By Sophie Coles
“If we always helped one another, no one would need luck”, Sophocles

Sometimes it’s good to stop and consider why we choose to do what we do, isn’t it? Now, I’m not talking about why we order a large meal at McDonald’s, when we only intended to get a wrap, or why we didn’t get our motorbike licence twenty years sooner….(still a regret of mine). I’m talking about why we select the jobs that we do.

What brought me to a position where I consult and advise in the public sector?

Honestly? My love of love and kindness.  Nothing else.

I’ve often heard of kindness being perceived as weakness.  I couldn’t disagree with this more.  I am a strong, determined and business growth-oriented woman, but, I am equally a lover of people, a fighter against social injustice and a full-on, heart-on-my-sleeve kind of woman.

My parents talk about me loving people since I was tiny.  Young or old; it didn’t matter.  I was always curious about people and their stories.  It never entered my mind to view people differently because of their abilities.  I learned sign-language as a young girl and Makaton (probably because communicating is my favourite thing to do and I wanted to be able to do it with everyone!). From the age of 11 I enjoyed volunteering in many different settings at weekends.

At 16, I chose to pursue a career as a support worker and carer, both in the community and nursing home settings.  Throughout these roles, I worked in both residential homes and nursing homes, and in day centres as well as in people’s own homes.

In 2002, I decided to head abroad to India to undertake voluntary work in Bangalore in the most amazing place called Sumanahalli Leprosy Rehabilitation Centre. This really was a life-changing experience. And my love for people, inclusion, equality and social justice grew ten-fold as a result.

I spent time working in a centre for people with leprosy; undertaking survey, education and treatment work in slum communities, residential areas and schools. I worked in the on-site school teaching English, carrying out regular check-ups and running nutrition and hygiene programmes and training.  When you are living somewhere where there are next to no resources, you become very creative and learn to think so differently about solutions.  This was to prove unbelievably helpful in the next stage of my life.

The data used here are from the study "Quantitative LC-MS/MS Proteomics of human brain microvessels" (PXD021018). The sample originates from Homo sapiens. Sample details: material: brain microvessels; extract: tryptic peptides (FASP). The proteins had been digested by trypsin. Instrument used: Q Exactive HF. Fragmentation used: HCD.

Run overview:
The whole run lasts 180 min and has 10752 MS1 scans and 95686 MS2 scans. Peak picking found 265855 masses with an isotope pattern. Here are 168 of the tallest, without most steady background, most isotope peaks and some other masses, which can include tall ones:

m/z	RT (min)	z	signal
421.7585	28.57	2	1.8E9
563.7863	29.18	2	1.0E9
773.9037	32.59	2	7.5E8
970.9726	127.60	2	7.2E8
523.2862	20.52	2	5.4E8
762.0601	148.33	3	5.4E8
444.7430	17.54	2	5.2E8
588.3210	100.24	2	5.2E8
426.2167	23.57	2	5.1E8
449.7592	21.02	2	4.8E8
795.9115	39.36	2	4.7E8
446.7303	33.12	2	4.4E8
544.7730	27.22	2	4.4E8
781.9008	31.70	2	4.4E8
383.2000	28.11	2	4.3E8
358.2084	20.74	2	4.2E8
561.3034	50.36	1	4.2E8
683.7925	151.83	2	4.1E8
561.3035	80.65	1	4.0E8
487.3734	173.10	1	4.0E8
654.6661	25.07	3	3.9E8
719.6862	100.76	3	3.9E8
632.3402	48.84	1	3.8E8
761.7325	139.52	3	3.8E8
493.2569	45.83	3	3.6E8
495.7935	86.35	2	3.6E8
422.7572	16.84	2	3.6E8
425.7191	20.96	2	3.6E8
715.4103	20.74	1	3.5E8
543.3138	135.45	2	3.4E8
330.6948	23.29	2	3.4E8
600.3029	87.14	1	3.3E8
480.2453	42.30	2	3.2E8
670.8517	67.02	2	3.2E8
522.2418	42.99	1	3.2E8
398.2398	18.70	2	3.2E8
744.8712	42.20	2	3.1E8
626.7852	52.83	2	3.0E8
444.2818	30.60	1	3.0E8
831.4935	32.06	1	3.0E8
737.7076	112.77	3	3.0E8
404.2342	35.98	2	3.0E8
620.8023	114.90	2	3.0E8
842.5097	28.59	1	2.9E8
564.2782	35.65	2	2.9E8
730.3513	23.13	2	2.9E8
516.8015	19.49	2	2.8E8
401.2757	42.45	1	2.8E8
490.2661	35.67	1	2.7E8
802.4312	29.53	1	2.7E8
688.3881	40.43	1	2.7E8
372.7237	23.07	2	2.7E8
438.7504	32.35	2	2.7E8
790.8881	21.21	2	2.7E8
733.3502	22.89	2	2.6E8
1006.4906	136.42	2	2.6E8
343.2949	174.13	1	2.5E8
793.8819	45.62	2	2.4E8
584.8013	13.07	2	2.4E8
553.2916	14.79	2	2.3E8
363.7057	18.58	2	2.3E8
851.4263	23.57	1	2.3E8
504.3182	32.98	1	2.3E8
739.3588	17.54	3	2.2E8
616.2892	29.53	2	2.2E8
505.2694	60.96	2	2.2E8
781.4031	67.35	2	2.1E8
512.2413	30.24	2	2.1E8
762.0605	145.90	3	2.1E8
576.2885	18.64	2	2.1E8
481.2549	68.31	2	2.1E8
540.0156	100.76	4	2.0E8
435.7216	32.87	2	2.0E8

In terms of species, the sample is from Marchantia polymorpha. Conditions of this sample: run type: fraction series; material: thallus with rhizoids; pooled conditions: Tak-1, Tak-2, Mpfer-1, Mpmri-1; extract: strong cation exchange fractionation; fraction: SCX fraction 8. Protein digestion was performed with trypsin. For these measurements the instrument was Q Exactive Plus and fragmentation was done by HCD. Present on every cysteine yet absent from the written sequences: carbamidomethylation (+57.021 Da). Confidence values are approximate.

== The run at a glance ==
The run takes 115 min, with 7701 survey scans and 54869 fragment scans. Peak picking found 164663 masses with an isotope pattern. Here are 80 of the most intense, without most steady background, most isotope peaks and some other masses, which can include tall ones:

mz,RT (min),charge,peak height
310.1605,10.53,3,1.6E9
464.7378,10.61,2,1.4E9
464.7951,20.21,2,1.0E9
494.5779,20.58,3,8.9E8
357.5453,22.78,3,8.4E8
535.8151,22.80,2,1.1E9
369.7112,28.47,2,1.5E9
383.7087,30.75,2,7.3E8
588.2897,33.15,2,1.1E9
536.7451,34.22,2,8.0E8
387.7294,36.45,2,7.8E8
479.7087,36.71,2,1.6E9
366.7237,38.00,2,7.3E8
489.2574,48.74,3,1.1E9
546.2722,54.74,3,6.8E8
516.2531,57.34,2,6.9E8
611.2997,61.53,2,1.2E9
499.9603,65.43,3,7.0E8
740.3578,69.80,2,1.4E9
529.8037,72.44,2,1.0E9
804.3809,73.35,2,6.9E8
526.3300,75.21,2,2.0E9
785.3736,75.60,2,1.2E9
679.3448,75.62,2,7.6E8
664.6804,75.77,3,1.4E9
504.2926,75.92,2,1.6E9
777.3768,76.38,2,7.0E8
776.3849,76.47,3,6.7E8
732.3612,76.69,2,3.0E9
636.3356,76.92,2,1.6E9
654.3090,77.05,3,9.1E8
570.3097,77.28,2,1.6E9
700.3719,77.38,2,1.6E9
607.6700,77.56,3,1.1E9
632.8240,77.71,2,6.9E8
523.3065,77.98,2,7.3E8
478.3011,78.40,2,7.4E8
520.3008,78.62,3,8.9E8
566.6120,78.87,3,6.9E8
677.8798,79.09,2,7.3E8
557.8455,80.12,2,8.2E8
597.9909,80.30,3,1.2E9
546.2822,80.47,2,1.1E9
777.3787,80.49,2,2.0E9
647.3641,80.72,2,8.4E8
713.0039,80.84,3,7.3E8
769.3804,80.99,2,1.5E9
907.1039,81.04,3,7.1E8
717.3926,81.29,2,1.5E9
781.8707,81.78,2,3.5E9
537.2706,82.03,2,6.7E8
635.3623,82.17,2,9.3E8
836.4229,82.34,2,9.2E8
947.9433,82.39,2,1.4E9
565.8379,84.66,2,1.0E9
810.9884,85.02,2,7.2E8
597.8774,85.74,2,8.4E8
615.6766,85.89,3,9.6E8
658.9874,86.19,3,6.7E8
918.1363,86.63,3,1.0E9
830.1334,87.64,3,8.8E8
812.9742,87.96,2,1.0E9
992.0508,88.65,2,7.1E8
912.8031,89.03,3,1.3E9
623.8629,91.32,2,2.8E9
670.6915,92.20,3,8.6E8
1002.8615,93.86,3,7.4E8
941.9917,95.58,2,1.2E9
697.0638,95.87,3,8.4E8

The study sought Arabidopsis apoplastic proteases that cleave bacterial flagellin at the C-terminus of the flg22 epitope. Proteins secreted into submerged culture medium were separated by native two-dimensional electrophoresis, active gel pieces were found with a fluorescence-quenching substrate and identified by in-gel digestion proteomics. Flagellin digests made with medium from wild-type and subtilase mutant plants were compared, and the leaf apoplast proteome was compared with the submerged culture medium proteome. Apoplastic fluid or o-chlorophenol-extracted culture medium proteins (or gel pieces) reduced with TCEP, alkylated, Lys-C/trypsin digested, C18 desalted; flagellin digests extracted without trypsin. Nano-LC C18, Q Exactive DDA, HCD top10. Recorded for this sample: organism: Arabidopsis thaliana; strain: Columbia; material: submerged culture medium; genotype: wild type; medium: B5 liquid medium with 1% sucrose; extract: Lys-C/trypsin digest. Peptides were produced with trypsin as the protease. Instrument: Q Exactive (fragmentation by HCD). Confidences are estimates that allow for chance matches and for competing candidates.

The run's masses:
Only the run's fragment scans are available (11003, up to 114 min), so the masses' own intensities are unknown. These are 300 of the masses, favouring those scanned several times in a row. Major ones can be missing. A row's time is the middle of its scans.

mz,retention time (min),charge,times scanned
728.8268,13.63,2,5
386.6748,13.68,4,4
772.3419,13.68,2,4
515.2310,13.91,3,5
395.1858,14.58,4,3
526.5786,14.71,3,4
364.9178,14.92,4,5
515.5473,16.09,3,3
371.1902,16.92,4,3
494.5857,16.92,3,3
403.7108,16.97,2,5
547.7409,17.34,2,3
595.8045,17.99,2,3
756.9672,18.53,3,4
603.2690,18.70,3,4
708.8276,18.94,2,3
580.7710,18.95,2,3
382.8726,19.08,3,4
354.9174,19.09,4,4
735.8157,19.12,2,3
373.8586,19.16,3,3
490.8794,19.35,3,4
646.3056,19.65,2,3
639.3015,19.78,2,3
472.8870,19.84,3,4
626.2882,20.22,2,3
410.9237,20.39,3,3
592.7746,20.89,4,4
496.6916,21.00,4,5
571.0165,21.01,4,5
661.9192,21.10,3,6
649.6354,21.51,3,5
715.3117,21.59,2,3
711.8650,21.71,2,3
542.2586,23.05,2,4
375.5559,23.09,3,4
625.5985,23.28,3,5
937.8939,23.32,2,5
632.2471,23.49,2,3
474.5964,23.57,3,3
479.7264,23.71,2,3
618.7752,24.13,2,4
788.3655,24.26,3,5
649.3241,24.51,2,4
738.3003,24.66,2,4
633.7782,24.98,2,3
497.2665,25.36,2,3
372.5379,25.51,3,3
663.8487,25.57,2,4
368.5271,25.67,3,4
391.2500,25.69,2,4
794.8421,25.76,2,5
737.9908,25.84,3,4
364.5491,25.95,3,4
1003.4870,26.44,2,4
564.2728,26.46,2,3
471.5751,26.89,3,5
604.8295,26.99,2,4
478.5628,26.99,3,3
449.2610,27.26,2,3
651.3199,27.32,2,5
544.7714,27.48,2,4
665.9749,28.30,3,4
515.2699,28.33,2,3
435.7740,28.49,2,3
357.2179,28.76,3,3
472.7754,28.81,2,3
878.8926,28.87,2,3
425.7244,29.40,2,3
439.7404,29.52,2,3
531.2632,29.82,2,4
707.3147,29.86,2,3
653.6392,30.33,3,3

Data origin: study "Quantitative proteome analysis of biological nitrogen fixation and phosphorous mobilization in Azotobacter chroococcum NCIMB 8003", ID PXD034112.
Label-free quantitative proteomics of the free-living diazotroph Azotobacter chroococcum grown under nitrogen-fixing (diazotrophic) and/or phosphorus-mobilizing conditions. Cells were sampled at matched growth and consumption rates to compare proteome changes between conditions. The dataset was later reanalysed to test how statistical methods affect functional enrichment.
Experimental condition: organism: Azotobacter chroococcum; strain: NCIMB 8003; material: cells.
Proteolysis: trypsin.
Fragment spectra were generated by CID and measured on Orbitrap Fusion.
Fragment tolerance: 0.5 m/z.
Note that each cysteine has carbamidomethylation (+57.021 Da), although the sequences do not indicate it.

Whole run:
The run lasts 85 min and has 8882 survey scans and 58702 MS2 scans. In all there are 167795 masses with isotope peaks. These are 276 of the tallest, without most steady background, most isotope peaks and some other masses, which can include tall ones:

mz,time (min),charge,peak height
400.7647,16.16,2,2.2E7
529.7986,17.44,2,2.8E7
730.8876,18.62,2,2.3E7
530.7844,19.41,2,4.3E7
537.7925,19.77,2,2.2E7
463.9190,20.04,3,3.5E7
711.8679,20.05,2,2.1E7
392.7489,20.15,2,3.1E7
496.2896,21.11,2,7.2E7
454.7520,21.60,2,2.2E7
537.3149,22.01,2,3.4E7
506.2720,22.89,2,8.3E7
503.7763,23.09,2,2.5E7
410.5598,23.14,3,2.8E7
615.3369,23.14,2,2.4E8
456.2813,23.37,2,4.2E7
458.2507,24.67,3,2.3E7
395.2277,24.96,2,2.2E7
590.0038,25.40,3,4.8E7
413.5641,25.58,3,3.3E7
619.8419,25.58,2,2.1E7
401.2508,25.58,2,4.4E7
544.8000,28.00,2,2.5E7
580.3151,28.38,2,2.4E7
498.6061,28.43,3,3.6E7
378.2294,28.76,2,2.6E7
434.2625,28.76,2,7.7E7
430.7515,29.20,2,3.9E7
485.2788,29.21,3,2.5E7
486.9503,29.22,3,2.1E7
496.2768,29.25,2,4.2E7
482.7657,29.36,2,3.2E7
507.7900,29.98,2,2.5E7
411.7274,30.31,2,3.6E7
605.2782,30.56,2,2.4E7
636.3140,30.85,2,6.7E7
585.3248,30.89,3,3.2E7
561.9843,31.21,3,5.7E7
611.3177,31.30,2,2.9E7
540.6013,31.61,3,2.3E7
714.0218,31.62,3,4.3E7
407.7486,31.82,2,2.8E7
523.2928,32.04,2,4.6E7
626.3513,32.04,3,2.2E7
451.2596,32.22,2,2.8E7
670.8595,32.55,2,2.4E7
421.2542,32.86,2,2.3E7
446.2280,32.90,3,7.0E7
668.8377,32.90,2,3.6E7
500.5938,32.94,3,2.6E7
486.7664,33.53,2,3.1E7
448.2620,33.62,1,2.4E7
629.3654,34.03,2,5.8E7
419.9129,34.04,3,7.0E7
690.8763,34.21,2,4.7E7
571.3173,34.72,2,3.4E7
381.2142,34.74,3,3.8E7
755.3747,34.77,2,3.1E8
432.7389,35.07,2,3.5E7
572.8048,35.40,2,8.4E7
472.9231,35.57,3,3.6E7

On my return to the UK, my subsequent study of Occupational Therapy at Glasgow University gave me a thorough, in-depth understanding of the challenges and rewards to be found in health and social care.

Since qualifying in 2006, I have worked across a range of  fields. I have worked in learning disabilities, forensics, paediatrics, medical surgical, orthopaedics and adult social care, as well as spending a few years in the charitable sector, where I worked in Development roles and a Registered Manager role, setting up supported living services in Yorkshire.  I have managed Occupational Therapy teams and Social Work teams, and through my ability to solve problems and find solutions, a position was created for me as Practitioner Lead within a corporate Transformation team.  I am absolutely passionate about driving positive change in Health & Social Care.